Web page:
To help our audience leverage the power of machine learning, the editors of insideBIGDATA have created this weekly article series called “*The insideBIGDATA Guide to Machine Learning.*” This is our fifth installment, “Supervised Machine Learning.”

**Supervised Learning**

Supervised machine learning is the type of statistical learning most often associated with data science since it offers a number of methods for prediction namely regression and classification.

Regression is the most common form of supervised learning. In regression, there is a response quantitative variable, such as a systolic blood pressure reading of a hospital patient, based on a series of feature variables such as the patient’s age, gender, BMI, and blood sodium levels. The relationship between systolic blood pressure and the feature variables in the training set would provide a predictive model. The model is built using complete observations which provide the value of the response variable as well as the feature variables.

Open Source R has algorithms to implement regression such as the linear model **lm()**, regression trees with **tree()**, and ensemble methods with **randomForest()**. In a nutshell, these algorithms implement a statistical process for estimating the relationships among variables and are widely used for prediction and forecasting.

RRE has big data versions of regression algorithms including **rxLinMod()** for fitting linear regression models, **rxPredict()** to compute fitted values and model residuals, as well as regression tree support with **rxDTree()** which fits tree-based models using a binning-based recursive partitioning algorithm with a numeric response variable and **rxDForest()** which is an ensemble of decision trees where each tree is fitted to a bootstrap sample of the original data. These algorithms are designed to work with arbitrarily large data sets.

Classification is another popular type of supervised learning. In classification, there is a response categorical variable, such as income bracket, which could be partitioned into three classes or categories: high income, middle income, and low income. The classifier examines a data set where each observation contains information on the response variable as well as the predictor (feature) variables. For example, suppose an analyst would like to be able to classify the income brackets of persons not in the data set, based on characteristics associated with that person, such as age, gender, and occupation. This is a classification task that would proceed as follows: examine the data set containing both the feature variables and the already classified response variable, income bracket. In this way, the algorithm learns about which combinations of variables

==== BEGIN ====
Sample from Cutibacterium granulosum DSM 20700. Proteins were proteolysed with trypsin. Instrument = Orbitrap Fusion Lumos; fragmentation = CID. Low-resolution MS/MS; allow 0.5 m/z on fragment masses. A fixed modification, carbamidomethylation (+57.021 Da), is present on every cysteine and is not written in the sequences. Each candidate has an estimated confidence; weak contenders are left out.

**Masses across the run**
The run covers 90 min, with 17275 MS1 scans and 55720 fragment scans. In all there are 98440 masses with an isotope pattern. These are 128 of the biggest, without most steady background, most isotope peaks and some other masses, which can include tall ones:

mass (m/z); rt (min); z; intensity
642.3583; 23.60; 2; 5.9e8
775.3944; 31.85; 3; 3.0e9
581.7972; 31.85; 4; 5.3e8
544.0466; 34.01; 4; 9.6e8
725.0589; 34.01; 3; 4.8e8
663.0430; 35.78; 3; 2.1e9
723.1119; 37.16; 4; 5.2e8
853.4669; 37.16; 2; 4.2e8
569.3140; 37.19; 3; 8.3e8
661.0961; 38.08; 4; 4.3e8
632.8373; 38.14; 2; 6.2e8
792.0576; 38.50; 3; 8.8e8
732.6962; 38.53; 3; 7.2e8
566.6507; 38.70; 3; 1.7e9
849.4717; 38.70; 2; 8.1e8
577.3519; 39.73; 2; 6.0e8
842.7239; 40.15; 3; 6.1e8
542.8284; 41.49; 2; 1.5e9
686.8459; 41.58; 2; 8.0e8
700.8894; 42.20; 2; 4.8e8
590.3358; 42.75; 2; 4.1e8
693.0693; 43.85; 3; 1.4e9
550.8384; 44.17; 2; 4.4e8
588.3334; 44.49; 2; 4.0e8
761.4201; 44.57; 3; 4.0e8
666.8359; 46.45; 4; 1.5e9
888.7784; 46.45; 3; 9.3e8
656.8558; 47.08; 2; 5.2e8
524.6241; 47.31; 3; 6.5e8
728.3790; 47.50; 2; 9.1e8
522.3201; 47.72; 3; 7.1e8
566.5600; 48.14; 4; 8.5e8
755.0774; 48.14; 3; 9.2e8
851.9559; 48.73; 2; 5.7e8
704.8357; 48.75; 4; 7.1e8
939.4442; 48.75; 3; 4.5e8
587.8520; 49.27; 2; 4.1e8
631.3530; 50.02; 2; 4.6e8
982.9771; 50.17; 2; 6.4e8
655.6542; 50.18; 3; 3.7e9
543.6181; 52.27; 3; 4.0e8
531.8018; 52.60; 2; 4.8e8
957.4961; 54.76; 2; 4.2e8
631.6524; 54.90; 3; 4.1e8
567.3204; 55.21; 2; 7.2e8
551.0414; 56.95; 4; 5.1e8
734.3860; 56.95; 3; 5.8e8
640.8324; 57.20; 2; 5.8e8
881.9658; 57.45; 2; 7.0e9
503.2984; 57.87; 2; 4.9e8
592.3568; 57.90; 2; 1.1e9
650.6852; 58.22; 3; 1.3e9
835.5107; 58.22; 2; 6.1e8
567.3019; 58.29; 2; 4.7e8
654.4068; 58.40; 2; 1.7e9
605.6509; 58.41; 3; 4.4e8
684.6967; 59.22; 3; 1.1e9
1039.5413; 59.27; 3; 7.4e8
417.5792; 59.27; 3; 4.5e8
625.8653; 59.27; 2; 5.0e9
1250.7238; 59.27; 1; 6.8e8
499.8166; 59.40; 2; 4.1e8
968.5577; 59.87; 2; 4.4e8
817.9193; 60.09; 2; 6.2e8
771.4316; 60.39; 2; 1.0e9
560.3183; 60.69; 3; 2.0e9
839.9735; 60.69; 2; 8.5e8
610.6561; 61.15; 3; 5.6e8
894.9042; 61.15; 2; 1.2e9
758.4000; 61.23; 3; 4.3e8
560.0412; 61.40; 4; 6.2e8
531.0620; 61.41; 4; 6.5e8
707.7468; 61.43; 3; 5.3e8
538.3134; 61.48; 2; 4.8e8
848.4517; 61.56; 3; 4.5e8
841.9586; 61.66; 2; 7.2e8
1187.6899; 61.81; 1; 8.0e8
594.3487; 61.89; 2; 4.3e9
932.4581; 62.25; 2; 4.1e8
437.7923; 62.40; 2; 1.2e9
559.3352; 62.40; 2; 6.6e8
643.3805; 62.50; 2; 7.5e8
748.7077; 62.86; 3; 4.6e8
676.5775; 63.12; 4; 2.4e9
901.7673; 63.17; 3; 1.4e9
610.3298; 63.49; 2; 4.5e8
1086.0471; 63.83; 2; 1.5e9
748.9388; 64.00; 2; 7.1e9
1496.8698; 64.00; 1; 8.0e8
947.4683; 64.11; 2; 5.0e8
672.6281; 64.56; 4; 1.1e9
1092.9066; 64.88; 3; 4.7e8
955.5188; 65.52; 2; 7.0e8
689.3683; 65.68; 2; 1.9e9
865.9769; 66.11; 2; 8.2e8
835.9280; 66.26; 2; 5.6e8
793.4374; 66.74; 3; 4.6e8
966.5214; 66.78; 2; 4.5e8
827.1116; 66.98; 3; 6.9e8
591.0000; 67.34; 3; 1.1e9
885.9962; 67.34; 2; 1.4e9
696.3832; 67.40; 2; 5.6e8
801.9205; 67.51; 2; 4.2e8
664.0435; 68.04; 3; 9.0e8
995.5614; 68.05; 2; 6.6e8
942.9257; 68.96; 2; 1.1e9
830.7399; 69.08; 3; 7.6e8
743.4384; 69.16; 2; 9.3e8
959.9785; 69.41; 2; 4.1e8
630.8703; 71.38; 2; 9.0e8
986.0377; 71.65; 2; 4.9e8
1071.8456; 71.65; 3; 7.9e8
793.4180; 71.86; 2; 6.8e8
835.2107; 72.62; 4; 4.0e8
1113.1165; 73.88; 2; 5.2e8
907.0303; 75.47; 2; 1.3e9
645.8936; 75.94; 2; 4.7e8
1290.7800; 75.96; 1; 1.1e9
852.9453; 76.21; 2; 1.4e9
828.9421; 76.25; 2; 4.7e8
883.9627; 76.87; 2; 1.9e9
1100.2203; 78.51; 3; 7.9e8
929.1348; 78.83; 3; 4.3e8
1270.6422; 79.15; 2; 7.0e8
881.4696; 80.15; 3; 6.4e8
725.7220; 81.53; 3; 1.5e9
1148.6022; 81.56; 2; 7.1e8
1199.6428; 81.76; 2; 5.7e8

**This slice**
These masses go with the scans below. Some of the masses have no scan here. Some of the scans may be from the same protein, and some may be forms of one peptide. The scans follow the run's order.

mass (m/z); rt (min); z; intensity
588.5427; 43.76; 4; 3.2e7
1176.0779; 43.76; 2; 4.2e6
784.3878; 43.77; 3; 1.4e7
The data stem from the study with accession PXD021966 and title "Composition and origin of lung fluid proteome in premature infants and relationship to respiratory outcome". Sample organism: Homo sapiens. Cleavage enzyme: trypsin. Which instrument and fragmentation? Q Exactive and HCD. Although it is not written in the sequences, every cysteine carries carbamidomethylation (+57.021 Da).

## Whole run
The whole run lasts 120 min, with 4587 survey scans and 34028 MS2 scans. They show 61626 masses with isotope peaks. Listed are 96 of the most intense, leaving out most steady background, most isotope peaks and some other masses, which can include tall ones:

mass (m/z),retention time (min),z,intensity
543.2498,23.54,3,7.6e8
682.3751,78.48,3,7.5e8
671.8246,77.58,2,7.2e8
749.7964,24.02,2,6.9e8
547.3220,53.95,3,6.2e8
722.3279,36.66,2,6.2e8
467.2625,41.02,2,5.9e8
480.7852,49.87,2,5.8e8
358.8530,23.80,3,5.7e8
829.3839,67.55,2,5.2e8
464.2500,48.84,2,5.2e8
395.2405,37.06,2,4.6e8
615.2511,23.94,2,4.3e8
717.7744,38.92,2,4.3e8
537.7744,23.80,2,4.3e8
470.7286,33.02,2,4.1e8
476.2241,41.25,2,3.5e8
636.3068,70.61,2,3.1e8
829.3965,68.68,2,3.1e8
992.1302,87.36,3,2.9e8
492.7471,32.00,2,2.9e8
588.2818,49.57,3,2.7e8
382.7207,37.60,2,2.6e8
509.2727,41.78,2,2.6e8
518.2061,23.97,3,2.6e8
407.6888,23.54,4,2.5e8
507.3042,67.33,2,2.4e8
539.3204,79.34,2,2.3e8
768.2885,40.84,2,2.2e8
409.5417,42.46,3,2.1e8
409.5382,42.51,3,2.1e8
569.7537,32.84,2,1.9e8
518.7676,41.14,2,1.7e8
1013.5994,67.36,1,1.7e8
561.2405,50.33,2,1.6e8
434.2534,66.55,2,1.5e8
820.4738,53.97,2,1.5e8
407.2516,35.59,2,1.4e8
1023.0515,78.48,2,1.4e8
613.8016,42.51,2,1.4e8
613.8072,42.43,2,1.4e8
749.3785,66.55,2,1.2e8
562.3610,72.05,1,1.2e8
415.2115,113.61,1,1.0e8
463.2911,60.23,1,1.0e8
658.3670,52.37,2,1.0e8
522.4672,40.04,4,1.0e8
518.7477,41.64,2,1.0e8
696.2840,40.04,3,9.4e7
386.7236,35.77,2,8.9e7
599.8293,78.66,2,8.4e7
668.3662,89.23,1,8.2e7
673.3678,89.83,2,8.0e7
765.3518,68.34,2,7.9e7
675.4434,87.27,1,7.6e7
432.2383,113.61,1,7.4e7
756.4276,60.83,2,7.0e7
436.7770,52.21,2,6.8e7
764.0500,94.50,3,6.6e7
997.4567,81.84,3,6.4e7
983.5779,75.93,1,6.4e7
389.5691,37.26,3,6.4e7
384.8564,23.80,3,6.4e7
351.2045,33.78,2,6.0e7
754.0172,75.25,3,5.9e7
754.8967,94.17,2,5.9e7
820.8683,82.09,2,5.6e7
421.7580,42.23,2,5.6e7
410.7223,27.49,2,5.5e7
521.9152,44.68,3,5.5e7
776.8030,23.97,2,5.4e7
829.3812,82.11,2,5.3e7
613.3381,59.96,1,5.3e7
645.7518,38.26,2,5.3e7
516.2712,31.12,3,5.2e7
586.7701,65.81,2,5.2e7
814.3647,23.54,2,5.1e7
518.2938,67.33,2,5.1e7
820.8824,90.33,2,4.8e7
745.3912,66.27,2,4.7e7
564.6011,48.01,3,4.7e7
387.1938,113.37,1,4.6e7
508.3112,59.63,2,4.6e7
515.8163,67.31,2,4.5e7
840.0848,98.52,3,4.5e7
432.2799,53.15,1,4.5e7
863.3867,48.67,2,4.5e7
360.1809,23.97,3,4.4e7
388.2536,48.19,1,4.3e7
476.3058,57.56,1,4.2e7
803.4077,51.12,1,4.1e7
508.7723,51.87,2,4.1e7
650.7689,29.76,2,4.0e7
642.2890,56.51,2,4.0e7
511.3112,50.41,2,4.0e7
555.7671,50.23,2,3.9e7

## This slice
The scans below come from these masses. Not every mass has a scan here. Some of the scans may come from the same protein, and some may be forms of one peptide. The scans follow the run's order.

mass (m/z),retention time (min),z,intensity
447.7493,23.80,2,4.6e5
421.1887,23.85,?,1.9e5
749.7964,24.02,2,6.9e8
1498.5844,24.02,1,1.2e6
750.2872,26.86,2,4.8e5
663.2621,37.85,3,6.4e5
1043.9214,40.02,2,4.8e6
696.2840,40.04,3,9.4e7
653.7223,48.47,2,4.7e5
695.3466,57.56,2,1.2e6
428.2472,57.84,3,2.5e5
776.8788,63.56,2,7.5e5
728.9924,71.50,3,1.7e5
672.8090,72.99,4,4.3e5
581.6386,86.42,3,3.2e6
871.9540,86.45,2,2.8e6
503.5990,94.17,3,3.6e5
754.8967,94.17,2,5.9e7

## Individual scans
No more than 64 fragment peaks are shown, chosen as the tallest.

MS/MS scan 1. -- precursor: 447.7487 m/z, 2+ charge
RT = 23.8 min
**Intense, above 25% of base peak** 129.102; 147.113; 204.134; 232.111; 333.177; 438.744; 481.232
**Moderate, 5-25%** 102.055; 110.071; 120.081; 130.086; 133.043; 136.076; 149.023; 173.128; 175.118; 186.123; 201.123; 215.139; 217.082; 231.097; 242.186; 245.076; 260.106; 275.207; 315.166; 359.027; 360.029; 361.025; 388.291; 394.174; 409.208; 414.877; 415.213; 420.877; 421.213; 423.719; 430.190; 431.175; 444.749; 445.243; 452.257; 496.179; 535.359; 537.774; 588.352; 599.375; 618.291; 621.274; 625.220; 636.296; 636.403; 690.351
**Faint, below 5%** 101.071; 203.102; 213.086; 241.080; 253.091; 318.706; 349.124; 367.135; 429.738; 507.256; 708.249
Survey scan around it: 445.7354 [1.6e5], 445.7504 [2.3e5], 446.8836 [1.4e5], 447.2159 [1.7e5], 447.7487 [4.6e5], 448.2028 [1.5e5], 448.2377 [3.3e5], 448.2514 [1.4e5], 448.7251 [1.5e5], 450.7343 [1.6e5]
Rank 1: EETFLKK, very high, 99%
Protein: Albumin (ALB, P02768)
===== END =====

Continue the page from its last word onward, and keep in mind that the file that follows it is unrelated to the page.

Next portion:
are associated with which income brackets. This data set is called the training set. Then the algorithm would look at new observations for

which no information about income bracket is available. Based on the classifications in the training set, the algorithm would assign classifications to the new observations. For example, a 58 year old female controller might be classified in the high-income bracket.

Open Source R has a number of classification algorithms such as logistic regression with **glm()**, decision trees with **tree()**, and ensemble methods with **randomForest()**. In a nutshell, classification is the process of identifying to which of a set of categories a new observation belongs, on the basis of a training set of data containing observations whose category membership is known.

RRE has big data versions of classification algorithms including logistic regression using **rxGlm()** or the optimized **rxLogit()** for modeling data with a binary response variable, as well as classification tree support with **rxDTree()**. Also included for classification is RRE’s Decision Forest algorithm** rxDForest()**. These algorithms are designed to work with arbitrarily large data sets.

The next article in this series will focus on Unsupervised Learning. If you prefer you can download the entire *insideBIGDATA Guide to Machine Learning*, courtesy of Revolution Analytics, by visiting the insideBIGDATA White Paper Library.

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